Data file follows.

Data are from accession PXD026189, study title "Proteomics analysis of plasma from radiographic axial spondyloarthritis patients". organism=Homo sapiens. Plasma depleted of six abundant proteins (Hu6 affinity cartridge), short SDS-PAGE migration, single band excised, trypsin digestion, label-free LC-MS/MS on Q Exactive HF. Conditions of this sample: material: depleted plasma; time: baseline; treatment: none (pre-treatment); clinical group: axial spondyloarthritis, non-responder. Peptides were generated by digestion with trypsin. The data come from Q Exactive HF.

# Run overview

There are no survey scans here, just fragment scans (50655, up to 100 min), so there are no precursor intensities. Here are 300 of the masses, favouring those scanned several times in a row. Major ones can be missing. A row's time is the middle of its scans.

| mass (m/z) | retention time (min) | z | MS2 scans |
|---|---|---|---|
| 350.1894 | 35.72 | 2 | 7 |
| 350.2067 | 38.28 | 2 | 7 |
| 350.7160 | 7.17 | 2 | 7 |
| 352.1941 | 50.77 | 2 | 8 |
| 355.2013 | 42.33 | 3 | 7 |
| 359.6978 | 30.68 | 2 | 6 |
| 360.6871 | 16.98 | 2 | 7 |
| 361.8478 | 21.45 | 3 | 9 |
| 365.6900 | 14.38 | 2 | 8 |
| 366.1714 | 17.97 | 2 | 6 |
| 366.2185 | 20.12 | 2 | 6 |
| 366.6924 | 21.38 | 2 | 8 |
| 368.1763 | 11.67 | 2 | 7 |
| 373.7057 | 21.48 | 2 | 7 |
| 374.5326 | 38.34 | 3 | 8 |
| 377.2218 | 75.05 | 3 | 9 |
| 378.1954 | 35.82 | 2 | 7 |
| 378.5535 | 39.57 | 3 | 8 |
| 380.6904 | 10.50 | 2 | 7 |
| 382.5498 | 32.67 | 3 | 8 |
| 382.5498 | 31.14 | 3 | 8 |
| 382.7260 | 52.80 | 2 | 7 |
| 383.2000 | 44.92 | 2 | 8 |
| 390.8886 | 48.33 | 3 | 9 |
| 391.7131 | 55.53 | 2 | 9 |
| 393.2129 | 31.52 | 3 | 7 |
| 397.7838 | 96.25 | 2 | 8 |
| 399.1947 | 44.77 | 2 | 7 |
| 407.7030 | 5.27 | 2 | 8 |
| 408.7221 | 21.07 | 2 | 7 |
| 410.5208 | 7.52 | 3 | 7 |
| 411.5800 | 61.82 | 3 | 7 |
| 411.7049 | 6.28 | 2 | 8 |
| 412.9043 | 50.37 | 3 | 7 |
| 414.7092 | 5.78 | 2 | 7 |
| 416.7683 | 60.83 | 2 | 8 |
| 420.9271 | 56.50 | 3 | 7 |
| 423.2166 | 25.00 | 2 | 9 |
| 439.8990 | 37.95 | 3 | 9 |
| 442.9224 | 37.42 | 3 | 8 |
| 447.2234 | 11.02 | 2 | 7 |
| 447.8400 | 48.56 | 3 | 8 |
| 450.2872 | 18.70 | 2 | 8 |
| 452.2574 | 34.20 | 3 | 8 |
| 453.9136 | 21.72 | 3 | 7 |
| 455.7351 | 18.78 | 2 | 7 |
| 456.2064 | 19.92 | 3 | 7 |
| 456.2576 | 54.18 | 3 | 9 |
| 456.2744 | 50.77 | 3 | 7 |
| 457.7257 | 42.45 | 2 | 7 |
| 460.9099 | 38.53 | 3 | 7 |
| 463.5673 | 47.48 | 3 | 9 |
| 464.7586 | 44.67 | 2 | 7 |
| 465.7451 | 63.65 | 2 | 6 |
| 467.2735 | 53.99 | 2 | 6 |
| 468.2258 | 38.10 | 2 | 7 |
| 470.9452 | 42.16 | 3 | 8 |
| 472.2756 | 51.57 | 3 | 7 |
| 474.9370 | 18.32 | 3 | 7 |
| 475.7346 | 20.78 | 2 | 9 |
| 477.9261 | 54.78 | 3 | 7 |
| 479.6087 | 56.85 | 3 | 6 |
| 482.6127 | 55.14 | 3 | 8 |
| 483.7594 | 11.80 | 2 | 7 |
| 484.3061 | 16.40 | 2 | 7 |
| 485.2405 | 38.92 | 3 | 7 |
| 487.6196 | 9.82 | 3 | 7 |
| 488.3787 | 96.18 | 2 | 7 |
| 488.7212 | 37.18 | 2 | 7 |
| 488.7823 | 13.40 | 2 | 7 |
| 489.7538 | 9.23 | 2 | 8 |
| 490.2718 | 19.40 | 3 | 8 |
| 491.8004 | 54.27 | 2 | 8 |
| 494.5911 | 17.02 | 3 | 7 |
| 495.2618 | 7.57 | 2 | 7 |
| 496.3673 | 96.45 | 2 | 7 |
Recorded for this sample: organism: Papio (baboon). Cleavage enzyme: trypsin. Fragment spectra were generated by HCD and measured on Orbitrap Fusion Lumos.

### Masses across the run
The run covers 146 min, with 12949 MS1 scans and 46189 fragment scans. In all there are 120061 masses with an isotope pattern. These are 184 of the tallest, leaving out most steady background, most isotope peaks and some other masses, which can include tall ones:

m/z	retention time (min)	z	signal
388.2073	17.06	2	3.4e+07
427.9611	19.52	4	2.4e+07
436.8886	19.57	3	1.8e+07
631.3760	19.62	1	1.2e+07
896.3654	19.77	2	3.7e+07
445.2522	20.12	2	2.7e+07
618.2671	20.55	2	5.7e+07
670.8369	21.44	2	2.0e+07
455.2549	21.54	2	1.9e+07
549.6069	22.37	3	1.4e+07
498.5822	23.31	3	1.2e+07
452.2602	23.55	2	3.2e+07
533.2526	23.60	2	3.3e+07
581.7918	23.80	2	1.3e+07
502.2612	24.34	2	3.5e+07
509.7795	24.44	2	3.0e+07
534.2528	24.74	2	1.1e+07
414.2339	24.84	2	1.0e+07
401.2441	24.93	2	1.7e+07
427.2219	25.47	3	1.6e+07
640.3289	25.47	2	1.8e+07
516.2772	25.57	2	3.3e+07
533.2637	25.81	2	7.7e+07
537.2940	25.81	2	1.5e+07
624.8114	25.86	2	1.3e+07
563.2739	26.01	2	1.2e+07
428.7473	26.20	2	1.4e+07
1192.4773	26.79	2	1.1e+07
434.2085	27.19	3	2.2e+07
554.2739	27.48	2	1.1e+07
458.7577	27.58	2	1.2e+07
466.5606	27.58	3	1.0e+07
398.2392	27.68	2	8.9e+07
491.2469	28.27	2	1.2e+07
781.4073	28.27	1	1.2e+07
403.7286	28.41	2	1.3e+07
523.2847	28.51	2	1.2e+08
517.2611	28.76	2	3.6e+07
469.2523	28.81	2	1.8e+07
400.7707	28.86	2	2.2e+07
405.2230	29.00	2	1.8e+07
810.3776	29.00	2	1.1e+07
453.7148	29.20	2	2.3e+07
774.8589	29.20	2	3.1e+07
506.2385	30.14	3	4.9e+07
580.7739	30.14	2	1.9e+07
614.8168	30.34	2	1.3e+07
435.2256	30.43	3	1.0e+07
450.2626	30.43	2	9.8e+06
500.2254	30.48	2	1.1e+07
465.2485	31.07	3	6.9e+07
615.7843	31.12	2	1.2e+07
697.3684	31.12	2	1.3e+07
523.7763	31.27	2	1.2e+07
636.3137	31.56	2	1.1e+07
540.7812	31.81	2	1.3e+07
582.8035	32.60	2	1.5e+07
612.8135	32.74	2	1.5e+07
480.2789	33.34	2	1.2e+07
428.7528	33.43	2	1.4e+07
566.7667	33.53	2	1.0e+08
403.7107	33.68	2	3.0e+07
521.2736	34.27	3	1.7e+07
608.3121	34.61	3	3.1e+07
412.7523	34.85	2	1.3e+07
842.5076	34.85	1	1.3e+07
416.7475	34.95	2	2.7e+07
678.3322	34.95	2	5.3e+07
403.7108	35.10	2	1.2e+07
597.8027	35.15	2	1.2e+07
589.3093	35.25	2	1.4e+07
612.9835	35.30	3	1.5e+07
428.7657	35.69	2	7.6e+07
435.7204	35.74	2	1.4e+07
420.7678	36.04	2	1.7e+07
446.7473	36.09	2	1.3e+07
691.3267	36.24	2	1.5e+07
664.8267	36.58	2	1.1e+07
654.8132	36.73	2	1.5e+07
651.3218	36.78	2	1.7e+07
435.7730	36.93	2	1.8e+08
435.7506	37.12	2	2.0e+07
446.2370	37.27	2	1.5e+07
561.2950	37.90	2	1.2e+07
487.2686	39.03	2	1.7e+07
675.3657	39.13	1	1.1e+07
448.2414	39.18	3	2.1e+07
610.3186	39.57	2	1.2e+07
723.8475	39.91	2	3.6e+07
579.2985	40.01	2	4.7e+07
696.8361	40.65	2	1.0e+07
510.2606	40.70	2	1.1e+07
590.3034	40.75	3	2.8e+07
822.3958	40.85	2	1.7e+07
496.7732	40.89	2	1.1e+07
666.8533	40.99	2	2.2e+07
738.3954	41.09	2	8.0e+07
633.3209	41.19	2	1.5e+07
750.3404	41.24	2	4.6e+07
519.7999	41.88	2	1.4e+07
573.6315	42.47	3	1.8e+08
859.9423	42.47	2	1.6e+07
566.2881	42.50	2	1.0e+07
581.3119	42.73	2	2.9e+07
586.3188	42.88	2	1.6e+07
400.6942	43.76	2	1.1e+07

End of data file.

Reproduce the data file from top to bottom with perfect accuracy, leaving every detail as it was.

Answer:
Data are from accession PXD026189, study title "Proteomics analysis of plasma from radiographic axial spondyloarthritis patients". organism=Homo sapiens. Plasma depleted of six abundant proteins (Hu6 affinity cartridge), short SDS-PAGE migration, single band excised, trypsin digestion, label-free LC-MS/MS on Q Exactive HF. Conditions of this sample: material: depleted plasma; time: baseline; treatment: none (pre-treatment); clinical group: axial spondyloarthritis, non-responder. Peptides were generated by digestion with trypsin. The data come from Q Exactive HF.

# Run overview

There are no survey scans here, just fragment scans (50655, up to 100 min), so there are no precursor intensities. Here are 300 of the masses, favouring those scanned several times in a row. Major ones can be missing. A row's time is the middle of its scans.

| mass (m/z) | retention time (min) | z | MS2 scans |
|---|---|---|---|
| 350.1894 | 35.72 | 2 | 7 |
| 350.2067 | 38.28 | 2 | 7 |
| 350.7160 | 7.17 | 2 | 7 |
| 352.1941 | 50.77 | 2 | 8 |
| 355.2013 | 42.33 | 3 | 7 |
| 359.6978 | 30.68 | 2 | 6 |
| 360.6871 | 16.98 | 2 | 7 |
| 361.8478 | 21.45 | 3 | 9 |
| 365.6900 | 14.38 | 2 | 8 |
| 366.1714 | 17.97 | 2 | 6 |
| 366.2185 | 20.12 | 2 | 6 |
| 366.6924 | 21.38 | 2 | 8 |
| 368.1763 | 11.67 | 2 | 7 |
| 373.7057 | 21.48 | 2 | 7 |
| 374.5326 | 38.34 | 3 | 8 |
| 377.2218 | 75.05 | 3 | 9 |
| 378.1954 | 35.82 | 2 | 7 |
| 378.5535 | 39.57 | 3 | 8 |
| 380.6904 | 10.50 | 2 | 7 |
| 382.5498 | 32.67 | 3 | 8 |
| 382.5498 | 31.14 | 3 | 8 |
| 382.7260 | 52.80 | 2 | 7 |
| 383.2000 | 44.92 | 2 | 8 |
| 390.8886 | 48.33 | 3 | 9 |
| 391.7131 | 55.53 | 2 | 9 |
| 393.2129 | 31.52 | 3 | 7 |
| 397.7838 | 96.25 | 2 | 8 |
| 399.1947 | 44.77 | 2 | 7 |
| 407.7030 | 5.27 | 2 | 8 |
| 408.7221 | 21.07 | 2 | 7 |
| 410.5208 | 7.52 | 3 | 7 |
| 411.5800 | 61.82 | 3 | 7 |
| 411.7049 | 6.28 | 2 | 8 |
| 412.9043 | 50.37 | 3 | 7 |
| 414.7092 | 5.78 | 2 | 7 |
| 416.7683 | 60.83 | 2 | 8 |
| 420.9271 | 56.50 | 3 | 7 |
| 423.2166 | 25.00 | 2 | 9 |
| 439.8990 | 37.95 | 3 | 9 |
| 442.9224 | 37.42 | 3 | 8 |
| 447.2234 | 11.02 | 2 | 7 |
| 447.8400 | 48.56 | 3 | 8 |
| 450.2872 | 18.70 | 2 | 8 |
| 452.2574 | 34.20 | 3 | 8 |
| 453.9136 | 21.72 | 3 | 7 |
| 455.7351 | 18.78 | 2 | 7 |
| 456.2064 | 19.92 | 3 | 7 |
| 456.2576 | 54.18 | 3 | 9 |
| 456.2744 | 50.77 | 3 | 7 |
| 457.7257 | 42.45 | 2 | 7 |
| 460.9099 | 38.53 | 3 | 7 |
| 463.5673 | 47.48 | 3 | 9 |
| 464.7586 | 44.67 | 2 | 7 |
| 465.7451 | 63.65 | 2 | 6 |
| 467.2735 | 53.99 | 2 | 6 |
| 468.2258 | 38.10 | 2 | 7 |
| 470.9452 | 42.16 | 3 | 8 |
| 472.2756 | 51.57 | 3 | 7 |
| 474.9370 | 18.32 | 3 | 7 |
| 475.7346 | 20.78 | 2 | 9 |
| 477.9261 | 54.78 | 3 | 7 |
| 479.6087 | 56.85 | 3 | 6 |
| 482.6127 | 55.14 | 3 | 8 |
| 483.7594 | 11.80 | 2 | 7 |
| 484.3061 | 16.40 | 2 | 7 |
| 485.2405 | 38.92 | 3 | 7 |
| 487.6196 | 9.82 | 3 | 7 |
| 488.3787 | 96.18 | 2 | 7 |
| 488.7212 | 37.18 | 2 | 7 |
| 488.7823 | 13.40 | 2 | 7 |
| 489.7538 | 9.23 | 2 | 8 |
| 490.2718 | 19.40 | 3 | 8 |
| 491.8004 | 54.27 | 2 | 8 |
| 494.5911 | 17.02 | 3 | 7 |
| 495.2618 | 7.57 | 2 | 7 |
| 496.3673 | 96.45 | 2 | 7 |
Recorded for this sample: organism: Papio (baboon). Cleavage enzyme: trypsin. Fragment spectra were generated by HCD and measured on Orbitrap Fusion Lumos.

### Masses across the run
The run covers 146 min, with 12949 MS1 scans and 46189 fragment scans. In all there are 120061 masses with an isotope pattern. These are 184 of the tallest, leaving out most steady background, most isotope peaks and some other masses, which can include tall ones:

m/z	retention time (min)	z	signal
388.2073	17.06	2	3.4e+07
427.9611	19.52	4	2.4e+07
436.8886	19.57	3	1.8e+07
631.3760	19.62	1	1.2e+07
896.3654	19.77	2	3.7e+07
445.2522	20.12	2	2.7e+07
618.2671	20.55	2	5.7e+07
670.8369	21.44	2	2.0e+07
455.2549	21.54	2	1.9e+07
549.6069	22.37	3	1.4e+07
498.5822	23.31	3	1.2e+07
452.2602	23.55	2	3.2e+07
533.2526	23.60	2	3.3e+07
581.7918	23.80	2	1.3e+07
502.2612	24.34	2	3.5e+07
509.7795	24.44	2	3.0e+07
534.2528	24.74	2	1.1e+07
414.2339	24.84	2	1.0e+07
401.2441	24.93	2	1.7e+07
427.2219	25.47	3	1.6e+07
640.3289	25.47	2	1.8e+07
516.2772	25.57	2	3.3e+07
533.2637	25.81	2	7.7e+07
537.2940	25.81	2	1.5e+07
624.8114	25.86	2	1.3e+07
563.2739	26.01	2	1.2e+07
428.7473	26.20	2	1.4e+07
1192.4773	26.79	2	1.1e+07
434.2085	27.19	3	2.2e+07
554.2739	27.48	2	1.1e+07
458.7577	27.58	2	1.2e+07
466.5606	27.58	3	1.0e+07
398.2392	27.68	2	8.9e+07
491.2469	28.27	2	1.2e+07
781.4073	28.27	1	1.2e+07
403.7286	28.41	2	1.3e+07
523.2847	28.51	2	1.2e+08
517.2611	28.76	2	3.6e+07
469.2523	28.81	2	1.8e+07
400.7707	28.86	2	2.2e+07
405.2230	29.00	2	1.8e+07
810.3776	29.00	2	1.1e+07
453.7148	29.20	2	2.3e+07
774.8589	29.20	2	3.1e+07
506.2385	30.14	3	4.9e+07
580.7739	30.14	2	1.9e+07
614.8168	30.34	2	1.3e+07
435.2256	30.43	3	1.0e+07
450.2626	30.43	2	9.8e+06
500.2254	30.48	2	1.1e+07
465.2485	31.07	3	6.9e+07
615.7843	31.12	2	1.2e+07
697.3684	31.12	2	1.3e+07
523.7763	31.27	2	1.2e+07
636.3137	31.56	2	1.1e+07
540.7812	31.81	2	1.3e+07
582.8035	32.60	2	1.5e+07
612.8135	32.74	2	1.5e+07
480.2789	33.34	2	1.2e+07
428.7528	33.43	2	1.4e+07
566.7667	33.53	2	1.0e+08
403.7107	33.68	2	3.0e+07
521.2736	34.27	3	1.7e+07
608.3121	34.61	3	3.1e+07
412.7523	34.85	2	1.3e+07
842.5076	34.85	1	1.3e+07
416.7475	34.95	2	2.7e+07
678.3322	34.95	2	5.3e+07
403.7108	35.10	2	1.2e+07
597.8027	35.15	2	1.2e+07
589.3093	35.25	2	1.4e+07
612.9835	35.30	3	1.5e+07
428.7657	35.69	2	7.6e+07
435.7204	35.74	2	1.4e+07
420.7678	36.04	2	1.7e+07
446.7473	36.09	2	1.3e+07
691.3267	36.24	2	1.5e+07
664.8267	36.58	2	1.1e+07
654.8132	36.73	2	1.5e+07
651.3218	36.78	2	1.7e+07
435.7730	36.93	2	1.8e+08
435.7506	37.12	2	2.0e+07
446.2370	37.27	2	1.5e+07
561.2950	37.90	2	1.2e+07
487.2686	39.03	2	1.7e+07
675.3657	39.13	1	1.1e+07
448.2414	39.18	3	2.1e+07
610.3186	39.57	2	1.2e+07
723.8475	39.91	2	3.6e+07
579.2985	40.01	2	4.7e+07
696.8361	40.65	2	1.0e+07
510.2606	40.70	2	1.1e+07
590.3034	40.75	3	2.8e+07
822.3958	40.85	2	1.7e+07
496.7732	40.89	2	1.1e+07
666.8533	40.99	2	2.2e+07
738.3954	41.09	2	8.0e+07
633.3209	41.19	2	1.5e+07
750.3404	41.24	2	4.6e+07
519.7999	41.88	2	1.4e+07
573.6315	42.47	3	1.8e+08
859.9423	42.47	2	1.6e+07
566.2881	42.50	2	1.0e+07
581.3119	42.73	2	2.9e+07
586.3188	42.88	2	1.6e+07
400.6942	43.76	2	1.1e+07